Reserve Bank secures $800m in BOP support

In its 2022 annual report released late last month, the central bank said the money includes letters of credit (LCs).

THE Reserve Bank of Zimbabwe (RBZ) last year mobilised US$800 million from local, regional, and international partners to meet the country’s balance of payments requirements, among other obligations, a new report has shown.

In its 2022 annual report released late last month, the central bank said the money includes letters of credit (LCs).

“The bank mobilised US$800 million (including letters of credit) from local, regional, and international partners to support the foreign exchange auction system and meet the country’s balance of payments requirements in 2022,” the report reads in part.

“The issuances of letters of credit under the Afreximbank US$150 million facility, as well as banks’ own facilities continued to bridge the balance of payments gap for the country as they provided critical foreign currency liquidity to industry.

“LCs worth about US$198 million were issued under both the Afreximbank and banks’ own facilities in 2022.”

Meanwhile, the report shows that capital grant inflows to the country decreased by 14,5% in 2021 to US$282,5 million in 2022. This was due to the impact of global shocks, especially the Covid-19 pandemic, which slowed down growth in source countries.

“The capital account, however, remained positive due to external development partner support from both bilateral and multilateral partners for government projects, with health, agriculture, and education being the major beneficiary sectors in 2022,” it said.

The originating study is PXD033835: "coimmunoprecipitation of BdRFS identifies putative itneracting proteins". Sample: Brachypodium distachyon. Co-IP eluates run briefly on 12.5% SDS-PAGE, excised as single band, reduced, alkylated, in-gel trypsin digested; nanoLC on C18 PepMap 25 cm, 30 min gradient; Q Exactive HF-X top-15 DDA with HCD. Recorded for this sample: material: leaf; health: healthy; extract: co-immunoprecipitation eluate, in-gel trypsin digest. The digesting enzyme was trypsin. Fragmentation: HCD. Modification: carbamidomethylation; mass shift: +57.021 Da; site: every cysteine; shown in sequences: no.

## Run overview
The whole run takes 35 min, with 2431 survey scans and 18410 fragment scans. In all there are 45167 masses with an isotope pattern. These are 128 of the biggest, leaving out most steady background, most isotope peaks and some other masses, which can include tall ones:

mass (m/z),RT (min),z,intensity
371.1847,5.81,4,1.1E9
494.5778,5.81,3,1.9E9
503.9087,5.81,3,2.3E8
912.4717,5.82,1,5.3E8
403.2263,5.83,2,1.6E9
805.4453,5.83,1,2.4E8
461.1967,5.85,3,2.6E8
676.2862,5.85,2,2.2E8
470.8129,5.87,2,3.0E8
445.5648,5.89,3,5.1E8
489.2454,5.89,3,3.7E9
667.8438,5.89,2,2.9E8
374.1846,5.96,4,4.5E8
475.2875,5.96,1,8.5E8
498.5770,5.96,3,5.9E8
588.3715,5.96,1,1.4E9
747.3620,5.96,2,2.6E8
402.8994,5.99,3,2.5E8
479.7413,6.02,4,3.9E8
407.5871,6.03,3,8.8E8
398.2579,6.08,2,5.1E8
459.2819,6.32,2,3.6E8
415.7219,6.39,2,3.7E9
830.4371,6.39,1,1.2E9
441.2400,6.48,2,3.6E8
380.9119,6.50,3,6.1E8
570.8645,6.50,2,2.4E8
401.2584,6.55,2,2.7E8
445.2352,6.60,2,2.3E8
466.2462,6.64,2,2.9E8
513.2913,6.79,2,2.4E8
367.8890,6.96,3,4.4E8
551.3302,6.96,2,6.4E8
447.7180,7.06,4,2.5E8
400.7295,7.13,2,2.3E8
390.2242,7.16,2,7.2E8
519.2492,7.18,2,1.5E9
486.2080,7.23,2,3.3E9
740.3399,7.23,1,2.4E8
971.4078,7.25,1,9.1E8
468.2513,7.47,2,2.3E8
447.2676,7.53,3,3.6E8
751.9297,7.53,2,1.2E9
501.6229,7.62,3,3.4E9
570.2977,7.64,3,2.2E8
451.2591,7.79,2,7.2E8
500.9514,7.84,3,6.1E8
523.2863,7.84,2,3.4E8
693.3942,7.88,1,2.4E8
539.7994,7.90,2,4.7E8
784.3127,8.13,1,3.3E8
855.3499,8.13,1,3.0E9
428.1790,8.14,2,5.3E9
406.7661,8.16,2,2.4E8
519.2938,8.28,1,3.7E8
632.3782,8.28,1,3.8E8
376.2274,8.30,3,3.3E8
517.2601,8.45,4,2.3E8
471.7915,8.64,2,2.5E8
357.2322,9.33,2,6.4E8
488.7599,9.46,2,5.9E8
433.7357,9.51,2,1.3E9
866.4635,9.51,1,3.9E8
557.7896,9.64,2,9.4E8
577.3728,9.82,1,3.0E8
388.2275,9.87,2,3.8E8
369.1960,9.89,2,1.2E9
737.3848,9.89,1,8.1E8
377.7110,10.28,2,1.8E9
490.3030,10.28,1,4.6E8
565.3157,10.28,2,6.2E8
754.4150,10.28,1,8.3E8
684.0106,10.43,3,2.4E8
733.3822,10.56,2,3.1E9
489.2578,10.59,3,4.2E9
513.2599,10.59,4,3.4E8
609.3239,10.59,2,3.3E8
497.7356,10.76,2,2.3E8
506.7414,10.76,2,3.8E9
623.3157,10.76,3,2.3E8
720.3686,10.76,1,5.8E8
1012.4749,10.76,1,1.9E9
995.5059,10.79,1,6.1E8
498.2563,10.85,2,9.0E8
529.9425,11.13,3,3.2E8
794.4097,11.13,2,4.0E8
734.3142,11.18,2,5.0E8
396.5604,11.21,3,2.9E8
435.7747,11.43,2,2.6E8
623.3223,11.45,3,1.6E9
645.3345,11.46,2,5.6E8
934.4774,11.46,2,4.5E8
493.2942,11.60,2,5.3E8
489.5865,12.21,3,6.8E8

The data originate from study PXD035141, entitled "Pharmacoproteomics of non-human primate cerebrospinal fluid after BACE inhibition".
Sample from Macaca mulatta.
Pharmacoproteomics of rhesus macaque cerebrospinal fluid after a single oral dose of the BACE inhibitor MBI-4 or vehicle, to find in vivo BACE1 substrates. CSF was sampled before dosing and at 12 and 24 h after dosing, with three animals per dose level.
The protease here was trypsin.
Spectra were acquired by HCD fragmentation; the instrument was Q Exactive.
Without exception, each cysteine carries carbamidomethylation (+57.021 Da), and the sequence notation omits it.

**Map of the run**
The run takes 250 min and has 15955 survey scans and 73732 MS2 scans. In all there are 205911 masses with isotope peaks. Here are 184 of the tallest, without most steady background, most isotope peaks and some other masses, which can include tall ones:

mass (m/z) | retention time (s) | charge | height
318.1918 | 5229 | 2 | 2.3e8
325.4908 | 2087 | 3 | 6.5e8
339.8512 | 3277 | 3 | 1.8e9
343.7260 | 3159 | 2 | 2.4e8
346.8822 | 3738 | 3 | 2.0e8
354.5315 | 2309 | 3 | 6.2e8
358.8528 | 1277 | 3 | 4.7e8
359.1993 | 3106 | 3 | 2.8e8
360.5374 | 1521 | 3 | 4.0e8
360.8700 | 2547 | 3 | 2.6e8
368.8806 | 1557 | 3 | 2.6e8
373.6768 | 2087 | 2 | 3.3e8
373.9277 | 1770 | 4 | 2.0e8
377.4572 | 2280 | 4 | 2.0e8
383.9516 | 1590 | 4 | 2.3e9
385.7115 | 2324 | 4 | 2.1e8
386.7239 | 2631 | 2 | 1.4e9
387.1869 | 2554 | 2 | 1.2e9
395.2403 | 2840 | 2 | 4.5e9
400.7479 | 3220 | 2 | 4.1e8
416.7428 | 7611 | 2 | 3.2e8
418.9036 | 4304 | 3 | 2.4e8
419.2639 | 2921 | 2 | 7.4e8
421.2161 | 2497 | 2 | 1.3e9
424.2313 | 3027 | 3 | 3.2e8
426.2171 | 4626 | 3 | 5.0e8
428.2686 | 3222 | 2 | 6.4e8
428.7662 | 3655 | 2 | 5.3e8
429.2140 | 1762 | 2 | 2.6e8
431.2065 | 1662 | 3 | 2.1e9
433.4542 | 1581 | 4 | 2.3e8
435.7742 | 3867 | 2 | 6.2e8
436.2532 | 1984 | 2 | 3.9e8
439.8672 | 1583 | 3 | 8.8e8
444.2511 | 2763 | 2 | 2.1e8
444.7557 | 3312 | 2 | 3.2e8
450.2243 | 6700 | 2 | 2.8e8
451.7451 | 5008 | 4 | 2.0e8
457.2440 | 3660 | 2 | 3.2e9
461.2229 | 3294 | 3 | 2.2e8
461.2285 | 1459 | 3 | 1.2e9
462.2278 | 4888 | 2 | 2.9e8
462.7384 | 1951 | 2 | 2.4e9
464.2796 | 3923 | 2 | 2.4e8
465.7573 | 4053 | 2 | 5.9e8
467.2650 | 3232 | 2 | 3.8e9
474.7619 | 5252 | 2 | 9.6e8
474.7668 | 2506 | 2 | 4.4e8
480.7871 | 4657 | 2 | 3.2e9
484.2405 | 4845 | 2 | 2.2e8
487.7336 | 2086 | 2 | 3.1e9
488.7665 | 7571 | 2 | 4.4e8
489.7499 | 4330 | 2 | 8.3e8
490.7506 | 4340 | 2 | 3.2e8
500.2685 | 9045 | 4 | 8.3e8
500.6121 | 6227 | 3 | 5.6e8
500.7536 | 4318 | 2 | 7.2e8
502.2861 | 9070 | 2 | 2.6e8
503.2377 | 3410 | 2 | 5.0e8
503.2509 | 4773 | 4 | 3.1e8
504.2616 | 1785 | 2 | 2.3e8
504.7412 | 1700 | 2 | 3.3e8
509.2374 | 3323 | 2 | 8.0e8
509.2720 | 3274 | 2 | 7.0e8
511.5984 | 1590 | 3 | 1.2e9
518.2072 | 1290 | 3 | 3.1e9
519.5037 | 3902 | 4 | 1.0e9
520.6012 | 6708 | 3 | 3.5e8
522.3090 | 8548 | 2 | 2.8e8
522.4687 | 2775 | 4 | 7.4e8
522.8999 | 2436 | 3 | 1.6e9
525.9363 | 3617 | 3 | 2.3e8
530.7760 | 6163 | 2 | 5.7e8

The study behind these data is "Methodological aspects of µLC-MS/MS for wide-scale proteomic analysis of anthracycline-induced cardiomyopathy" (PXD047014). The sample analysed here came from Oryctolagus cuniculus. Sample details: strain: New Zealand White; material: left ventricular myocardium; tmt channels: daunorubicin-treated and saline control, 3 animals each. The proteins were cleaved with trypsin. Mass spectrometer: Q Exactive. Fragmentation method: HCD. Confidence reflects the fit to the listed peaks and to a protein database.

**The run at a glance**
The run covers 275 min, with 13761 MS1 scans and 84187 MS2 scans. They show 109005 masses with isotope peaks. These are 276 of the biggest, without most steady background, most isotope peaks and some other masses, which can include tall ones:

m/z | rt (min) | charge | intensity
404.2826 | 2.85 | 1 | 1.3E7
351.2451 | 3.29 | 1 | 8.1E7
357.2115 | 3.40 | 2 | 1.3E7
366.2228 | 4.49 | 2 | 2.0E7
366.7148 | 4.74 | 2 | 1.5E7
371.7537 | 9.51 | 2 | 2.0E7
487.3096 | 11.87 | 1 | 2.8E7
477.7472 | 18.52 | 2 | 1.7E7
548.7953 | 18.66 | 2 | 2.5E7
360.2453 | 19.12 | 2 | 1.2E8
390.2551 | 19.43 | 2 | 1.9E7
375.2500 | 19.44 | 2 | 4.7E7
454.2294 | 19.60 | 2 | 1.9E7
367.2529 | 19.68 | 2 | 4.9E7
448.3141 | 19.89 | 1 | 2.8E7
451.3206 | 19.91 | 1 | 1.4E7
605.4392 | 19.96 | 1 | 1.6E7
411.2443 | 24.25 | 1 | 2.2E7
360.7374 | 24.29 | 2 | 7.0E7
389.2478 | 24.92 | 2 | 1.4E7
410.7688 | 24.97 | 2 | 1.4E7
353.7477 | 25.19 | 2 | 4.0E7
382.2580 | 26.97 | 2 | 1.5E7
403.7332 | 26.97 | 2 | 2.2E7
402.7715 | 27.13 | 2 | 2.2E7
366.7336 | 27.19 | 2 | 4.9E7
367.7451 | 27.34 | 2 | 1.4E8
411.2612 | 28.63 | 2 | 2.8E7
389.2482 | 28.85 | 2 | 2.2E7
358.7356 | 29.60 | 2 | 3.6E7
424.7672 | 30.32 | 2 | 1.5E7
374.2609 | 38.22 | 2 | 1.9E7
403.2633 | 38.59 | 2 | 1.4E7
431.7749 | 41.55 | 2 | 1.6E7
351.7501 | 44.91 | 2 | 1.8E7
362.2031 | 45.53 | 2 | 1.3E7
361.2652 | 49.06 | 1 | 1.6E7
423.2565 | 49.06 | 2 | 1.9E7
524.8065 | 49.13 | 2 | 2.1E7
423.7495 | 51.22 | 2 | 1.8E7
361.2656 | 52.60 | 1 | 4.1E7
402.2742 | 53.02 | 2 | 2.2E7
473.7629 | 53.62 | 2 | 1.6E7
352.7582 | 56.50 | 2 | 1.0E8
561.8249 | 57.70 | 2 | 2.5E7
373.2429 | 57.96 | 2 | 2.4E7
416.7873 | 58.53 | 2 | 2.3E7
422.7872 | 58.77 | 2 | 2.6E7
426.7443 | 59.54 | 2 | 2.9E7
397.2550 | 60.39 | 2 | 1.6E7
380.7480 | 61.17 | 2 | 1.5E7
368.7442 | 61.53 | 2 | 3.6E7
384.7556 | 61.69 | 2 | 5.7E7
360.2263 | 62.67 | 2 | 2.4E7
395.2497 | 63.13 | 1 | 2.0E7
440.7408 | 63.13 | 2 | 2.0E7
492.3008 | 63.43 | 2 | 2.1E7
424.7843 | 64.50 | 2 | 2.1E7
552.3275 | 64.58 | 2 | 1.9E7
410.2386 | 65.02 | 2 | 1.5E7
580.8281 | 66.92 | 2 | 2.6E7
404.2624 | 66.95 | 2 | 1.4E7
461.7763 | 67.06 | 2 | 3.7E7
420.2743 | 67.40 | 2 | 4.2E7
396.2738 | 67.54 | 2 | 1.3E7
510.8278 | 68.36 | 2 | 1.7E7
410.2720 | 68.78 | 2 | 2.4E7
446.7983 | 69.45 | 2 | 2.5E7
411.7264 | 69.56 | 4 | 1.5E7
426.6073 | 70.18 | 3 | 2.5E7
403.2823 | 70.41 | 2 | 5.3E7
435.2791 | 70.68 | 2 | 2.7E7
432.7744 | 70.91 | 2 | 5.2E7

The financial account had a net borrowing position of US$561,9 million in 2022 due to inflows from both debt and non-debt creating flows. Foreign direct investment (FDI) inflows increased from US$237,5 million in 2021 to US$326,2 million in 2022, reflecting partly the improved investment climate in the country.

FDI flows in the country in 2022 mainly arose from increased investments by major mining houses as the sector targets contribution to a US$12 billion economy by 2030.

The financial account, according to the report, also benefited from offshore loan receipts by both the public and private sectors, with public enterprises receiving about US$184 million and the private sector accessing about US$4,954.0 million in 2022.

Disbursements to the public sector last year were only from active loan portfolios with China Exim Bank, deployed for various projects, such as the Hwange Thermal Power Units 7 and 8 projects, the Robert Gabriel Mugabe International Airport Expansion project, Hwange’s Deka Pumping Station and NetOne Expansion Phase III project.

It said disbursements in 2022 were higher than in 2021 due to timely debt service payments for the active portfolio and the government's commitment to engage and re-engage with the international community.

The total value of external loans approved for the private sector in 2022 was US$1,8 billion compared to US$1,3 billion in 2021.

This represented a 41% increase, compared to the previous year. The number of approved offshore facilities increased from 108 in 2021 to 194 in 2022.

The sectoral concentration of external borrowings maintained a similar trend for both 2021 and 2022, with the agriculture sector dominating at above 50% of the total value of credit facilities.

The mining sector also contributed significantly as mining companies sought to finance expansion projects and new mine development accounting for 22,8% of the total external loan approvals.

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